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Thread: Cuda

  1. #1
    Co-Founder / PGD Elder WILL's Avatar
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    Lightbulb Cuda

    Has anyone done much research or development with nVidia's new CUDA technology?

    Read: What is CUDA?

    I'm wondering what could be done with the technology and where it can be applied in games...
    Jason McMillen
    Pascal Game Development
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  2. #2
    PGD Staff code_glitch's Avatar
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    Well according to nvidia we could make some pretty outstanding stuff: better graphics (maybe 128x anti-aliasing...) bloom, physics and etc... Without a cpu. So, you sure you want a cpu for your board? Nah just a GPU...

    Frankly though, I find cuda a little niche and obscure to code in, since you have to assume that every client has the right OS, card and motherboard for it to work. shame.
    I once tried to change the world. But they wouldn't give me the source code. Damned evil cunning.

  3. #3
    Co-Founder / PGD Elder WILL's Avatar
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    Well the (proper! lets not get into that again... ) graphics drivers would add in support for the CUDA features of the card, no?

    And how does one have a computer run without a processor? You don't happen to have a USB plug sticking out of the back of your head do you?

    I for one would like to see some of our very talented folks (Luuk, Sascha, Nitro or the NECROubers) give a quick demo a try. I'm sure I'd be amazed at what they manage to do.
    Jason McMillen
    Pascal Game Development
    Co-Founder





  4. #4

  5. #5
    OpenCL has a very similar design with CUDA's "driver API". CUDA also has a "CUDA C" compiler (nvcc) which is basically a preprocessor that takes an enriched C, generates code that uses the "driver API" and uses a real C compiler (GCC or MSVC) to compile the code.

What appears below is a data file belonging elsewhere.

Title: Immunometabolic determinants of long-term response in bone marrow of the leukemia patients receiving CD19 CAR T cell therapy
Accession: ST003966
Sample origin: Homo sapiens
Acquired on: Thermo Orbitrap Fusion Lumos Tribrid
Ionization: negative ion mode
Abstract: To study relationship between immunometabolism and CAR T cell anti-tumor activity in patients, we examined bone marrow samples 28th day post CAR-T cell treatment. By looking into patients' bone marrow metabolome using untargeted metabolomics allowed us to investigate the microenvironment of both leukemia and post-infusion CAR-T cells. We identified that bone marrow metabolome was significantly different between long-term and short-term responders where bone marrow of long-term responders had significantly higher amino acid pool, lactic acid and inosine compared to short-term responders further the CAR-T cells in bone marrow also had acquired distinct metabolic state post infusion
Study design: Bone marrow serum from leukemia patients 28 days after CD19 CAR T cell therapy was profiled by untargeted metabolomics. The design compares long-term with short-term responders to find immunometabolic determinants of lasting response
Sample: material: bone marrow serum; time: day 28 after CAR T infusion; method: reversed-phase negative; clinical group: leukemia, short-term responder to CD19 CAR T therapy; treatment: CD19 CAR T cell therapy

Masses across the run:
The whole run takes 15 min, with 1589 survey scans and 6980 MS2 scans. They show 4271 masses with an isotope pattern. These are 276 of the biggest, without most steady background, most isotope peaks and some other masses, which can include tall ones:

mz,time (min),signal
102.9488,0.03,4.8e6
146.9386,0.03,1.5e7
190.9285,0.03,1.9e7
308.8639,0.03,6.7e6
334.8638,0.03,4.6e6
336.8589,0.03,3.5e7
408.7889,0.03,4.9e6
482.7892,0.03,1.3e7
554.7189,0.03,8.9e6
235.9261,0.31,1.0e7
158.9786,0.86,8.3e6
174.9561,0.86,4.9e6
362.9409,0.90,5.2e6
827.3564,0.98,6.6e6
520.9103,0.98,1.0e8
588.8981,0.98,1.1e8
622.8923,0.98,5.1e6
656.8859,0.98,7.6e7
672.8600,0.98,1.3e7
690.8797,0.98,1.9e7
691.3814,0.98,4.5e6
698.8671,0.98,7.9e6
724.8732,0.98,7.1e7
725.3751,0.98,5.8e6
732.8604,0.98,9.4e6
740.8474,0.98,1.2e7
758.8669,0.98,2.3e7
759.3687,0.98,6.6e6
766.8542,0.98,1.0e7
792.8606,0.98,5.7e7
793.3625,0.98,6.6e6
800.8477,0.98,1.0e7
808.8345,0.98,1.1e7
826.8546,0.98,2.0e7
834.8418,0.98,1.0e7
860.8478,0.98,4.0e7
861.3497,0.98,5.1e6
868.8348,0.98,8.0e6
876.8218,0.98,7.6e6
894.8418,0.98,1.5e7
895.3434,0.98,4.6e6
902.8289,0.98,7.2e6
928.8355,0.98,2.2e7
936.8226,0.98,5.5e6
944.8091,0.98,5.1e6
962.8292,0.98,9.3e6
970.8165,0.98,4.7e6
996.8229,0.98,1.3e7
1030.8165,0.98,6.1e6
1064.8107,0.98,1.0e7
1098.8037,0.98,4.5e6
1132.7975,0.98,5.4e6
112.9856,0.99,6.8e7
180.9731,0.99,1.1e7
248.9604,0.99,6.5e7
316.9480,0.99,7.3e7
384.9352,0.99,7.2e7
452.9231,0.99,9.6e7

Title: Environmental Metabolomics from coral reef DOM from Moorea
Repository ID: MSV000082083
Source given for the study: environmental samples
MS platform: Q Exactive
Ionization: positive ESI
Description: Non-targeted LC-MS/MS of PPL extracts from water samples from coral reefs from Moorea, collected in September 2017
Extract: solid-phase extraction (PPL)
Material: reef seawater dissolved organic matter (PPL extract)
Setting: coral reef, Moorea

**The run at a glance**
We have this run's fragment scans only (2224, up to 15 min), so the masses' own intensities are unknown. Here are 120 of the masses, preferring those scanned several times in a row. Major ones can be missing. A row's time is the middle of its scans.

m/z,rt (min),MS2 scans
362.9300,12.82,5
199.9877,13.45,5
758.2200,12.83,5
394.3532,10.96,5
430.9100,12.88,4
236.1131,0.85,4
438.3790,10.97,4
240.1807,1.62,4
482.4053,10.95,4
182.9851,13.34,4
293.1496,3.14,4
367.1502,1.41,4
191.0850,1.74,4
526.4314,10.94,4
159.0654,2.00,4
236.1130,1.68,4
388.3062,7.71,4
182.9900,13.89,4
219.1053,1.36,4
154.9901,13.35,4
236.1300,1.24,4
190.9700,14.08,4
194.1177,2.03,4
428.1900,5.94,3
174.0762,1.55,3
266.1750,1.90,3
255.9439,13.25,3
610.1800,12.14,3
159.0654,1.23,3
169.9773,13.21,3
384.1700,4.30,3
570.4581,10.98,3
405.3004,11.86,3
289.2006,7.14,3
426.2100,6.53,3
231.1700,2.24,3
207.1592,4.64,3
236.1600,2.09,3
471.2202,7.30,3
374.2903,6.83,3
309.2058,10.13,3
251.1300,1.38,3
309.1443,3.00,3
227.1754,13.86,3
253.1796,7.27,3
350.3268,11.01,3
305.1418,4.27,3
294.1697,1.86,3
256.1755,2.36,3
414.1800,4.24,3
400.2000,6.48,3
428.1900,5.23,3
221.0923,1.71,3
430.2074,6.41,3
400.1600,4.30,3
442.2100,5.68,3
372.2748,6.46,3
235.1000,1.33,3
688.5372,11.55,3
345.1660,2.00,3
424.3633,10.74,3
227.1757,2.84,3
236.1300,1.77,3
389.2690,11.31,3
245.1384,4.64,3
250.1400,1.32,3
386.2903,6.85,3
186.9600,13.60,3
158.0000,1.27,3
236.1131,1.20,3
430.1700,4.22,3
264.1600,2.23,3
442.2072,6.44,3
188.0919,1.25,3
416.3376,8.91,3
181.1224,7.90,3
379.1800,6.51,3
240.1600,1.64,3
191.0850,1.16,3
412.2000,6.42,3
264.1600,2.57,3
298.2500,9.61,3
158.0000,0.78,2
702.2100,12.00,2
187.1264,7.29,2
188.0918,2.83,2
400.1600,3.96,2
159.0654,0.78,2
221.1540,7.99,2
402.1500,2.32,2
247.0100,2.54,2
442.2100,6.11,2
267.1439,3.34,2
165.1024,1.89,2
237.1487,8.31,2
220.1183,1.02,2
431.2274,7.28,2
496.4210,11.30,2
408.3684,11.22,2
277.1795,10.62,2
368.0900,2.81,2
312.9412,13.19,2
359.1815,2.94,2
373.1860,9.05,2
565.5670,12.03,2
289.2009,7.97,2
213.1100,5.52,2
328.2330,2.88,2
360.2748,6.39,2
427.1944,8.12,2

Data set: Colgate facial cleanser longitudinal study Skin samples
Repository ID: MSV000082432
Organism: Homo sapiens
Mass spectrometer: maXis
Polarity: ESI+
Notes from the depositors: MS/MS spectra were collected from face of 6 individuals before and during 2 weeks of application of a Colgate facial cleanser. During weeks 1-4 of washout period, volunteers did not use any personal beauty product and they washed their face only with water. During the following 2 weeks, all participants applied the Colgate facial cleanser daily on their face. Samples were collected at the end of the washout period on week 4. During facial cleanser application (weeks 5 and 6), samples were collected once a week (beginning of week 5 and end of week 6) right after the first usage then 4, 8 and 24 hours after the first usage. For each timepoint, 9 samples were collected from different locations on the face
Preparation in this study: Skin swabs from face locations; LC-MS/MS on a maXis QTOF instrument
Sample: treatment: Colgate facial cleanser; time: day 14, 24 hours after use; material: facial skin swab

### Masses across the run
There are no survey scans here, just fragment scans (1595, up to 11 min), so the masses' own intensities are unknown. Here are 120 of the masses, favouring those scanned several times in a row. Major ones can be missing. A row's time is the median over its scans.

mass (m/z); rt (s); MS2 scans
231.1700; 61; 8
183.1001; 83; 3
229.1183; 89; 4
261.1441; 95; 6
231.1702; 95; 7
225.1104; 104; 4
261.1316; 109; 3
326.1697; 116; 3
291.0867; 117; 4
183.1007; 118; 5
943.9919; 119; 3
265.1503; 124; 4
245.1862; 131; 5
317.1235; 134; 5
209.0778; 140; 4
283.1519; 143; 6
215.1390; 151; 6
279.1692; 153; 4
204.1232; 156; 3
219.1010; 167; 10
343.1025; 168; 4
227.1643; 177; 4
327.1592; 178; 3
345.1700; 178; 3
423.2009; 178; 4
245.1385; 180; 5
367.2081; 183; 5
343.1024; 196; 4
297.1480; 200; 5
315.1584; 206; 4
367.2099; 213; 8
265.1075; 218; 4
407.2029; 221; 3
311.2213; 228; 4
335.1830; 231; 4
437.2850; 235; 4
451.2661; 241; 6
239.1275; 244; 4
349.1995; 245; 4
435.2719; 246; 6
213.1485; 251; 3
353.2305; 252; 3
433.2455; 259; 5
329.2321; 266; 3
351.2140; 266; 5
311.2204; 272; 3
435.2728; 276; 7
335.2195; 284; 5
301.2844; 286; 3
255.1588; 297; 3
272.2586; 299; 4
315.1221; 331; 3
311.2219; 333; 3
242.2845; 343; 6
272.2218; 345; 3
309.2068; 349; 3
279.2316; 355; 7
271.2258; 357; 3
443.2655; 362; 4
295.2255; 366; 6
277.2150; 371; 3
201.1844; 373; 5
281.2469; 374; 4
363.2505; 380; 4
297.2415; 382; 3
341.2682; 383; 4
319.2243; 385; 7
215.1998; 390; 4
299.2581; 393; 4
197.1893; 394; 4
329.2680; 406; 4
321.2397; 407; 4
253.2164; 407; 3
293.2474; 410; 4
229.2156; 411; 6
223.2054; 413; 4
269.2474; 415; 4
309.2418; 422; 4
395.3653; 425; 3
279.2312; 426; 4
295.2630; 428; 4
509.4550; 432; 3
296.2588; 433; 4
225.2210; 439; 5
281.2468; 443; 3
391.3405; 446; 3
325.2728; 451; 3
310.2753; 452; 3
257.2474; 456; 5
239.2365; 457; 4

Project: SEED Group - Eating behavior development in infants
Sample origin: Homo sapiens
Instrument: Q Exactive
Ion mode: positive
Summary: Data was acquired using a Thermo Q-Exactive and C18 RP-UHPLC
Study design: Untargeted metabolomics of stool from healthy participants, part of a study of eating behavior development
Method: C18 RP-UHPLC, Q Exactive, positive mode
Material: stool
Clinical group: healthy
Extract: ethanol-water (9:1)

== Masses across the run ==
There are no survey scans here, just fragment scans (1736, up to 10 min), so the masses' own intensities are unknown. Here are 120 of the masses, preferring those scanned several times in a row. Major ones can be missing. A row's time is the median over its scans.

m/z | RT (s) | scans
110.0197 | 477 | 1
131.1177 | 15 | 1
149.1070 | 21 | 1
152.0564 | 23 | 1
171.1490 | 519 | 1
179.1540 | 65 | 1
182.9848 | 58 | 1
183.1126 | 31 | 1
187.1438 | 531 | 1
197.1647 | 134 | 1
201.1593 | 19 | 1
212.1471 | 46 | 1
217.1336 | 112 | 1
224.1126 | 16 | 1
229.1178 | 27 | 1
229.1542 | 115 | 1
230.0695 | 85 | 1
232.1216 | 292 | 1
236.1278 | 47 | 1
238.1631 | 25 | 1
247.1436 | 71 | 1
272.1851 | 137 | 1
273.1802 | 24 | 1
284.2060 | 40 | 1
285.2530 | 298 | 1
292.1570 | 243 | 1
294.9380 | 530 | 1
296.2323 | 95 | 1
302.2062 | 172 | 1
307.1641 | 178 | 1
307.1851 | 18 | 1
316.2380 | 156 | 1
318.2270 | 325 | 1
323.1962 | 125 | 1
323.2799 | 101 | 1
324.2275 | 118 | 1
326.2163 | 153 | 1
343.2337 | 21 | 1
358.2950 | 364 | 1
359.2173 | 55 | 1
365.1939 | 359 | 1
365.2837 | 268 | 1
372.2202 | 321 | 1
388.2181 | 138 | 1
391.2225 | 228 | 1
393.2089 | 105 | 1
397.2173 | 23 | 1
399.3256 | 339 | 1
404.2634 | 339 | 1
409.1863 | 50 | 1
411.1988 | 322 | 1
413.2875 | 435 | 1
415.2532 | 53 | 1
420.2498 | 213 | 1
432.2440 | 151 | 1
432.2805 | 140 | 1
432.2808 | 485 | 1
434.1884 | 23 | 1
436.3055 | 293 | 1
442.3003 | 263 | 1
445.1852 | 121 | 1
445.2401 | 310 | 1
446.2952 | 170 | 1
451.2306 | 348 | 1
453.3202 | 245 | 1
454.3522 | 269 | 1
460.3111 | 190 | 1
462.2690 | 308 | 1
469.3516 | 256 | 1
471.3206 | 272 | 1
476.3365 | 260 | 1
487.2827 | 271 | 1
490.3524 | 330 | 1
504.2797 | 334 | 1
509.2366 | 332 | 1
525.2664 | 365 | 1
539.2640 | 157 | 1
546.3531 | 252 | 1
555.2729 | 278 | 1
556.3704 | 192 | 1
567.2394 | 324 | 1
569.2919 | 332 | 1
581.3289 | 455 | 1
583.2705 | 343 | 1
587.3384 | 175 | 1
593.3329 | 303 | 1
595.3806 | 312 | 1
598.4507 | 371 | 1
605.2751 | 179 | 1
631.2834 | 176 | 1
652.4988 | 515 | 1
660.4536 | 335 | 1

Personally i tried to use CUDA back when my GTX280 was brand new and it was nice. For parallelism-friendly algorithms, such as raytracing, the speedup can be huge (i made a test which had 2-3fps in CPU using C and 560+ fps in CUDA).

    I also tried to use it with Lazarus:



    This is basically the same test, slightly modified. The raytracer itself is written in "CUDA C" and linked with the Lazarus which does the presentation (it is slower because i'm downloading the image i get from CUDA to the CPU and upload it back on the GPU using Lazarus' OpenGL control while the C version didn't do that part - i don't remember why i did that in Lazarus though... it has been like two years since i wrote that).

    However personally today i would use OpenCL instead. It is the proper open standard, more widely supported than CUDA and some configurations (like those from AMD and Apple i think) can use both the CPU and GPU at the same time.

  6. #6
    OpenCL and CUDA are both similar and different. I will be responsible for the GPU part of a course later this fall, where we primarily teach CUDA. Why CUDA and not OpenCL? Because CUDA is a million times easier to get started with. CUDA has a very neat integration between CPU and GPU code, while OpenCL looks more like an OpenGL/GLSL program.

    But OpenCL is more open. CUDA can only be used from NVidia's own compiler (which uses GCC for the CPU part). OpenGL can be used from anything, FPC included. (I have working examples using FPC.) The kernels are quite similar between CUDA and OpenCL, but must, sadly, be written in C syntax.

  7. #7
    I've used CUDA for one research work a while back. However, I think the language itself is in infant stages, I'd say much less evolved than HLSL, for instance. In some cases, you are better off working with actual shaders (say SM4) for GPGPU than with CUDA itself.

    The speedup is subjective as in GPGPU you can do very simple things very fast.

    If you need to do complex tasks, I'd recommend using multi-threading on actual CPU. In our latest publication which will appear in November this year in the conference of optimization and computer software, we have performance benchmarks of an illumination approach developed both on GPU and CPU using multi-threading, showing that CPUs such as Core i7 Q840 when using multiple threads on 64-bit platform are extremely powerful. We don't even use it to its full potential, SSE2+ could be used to speed things up even more.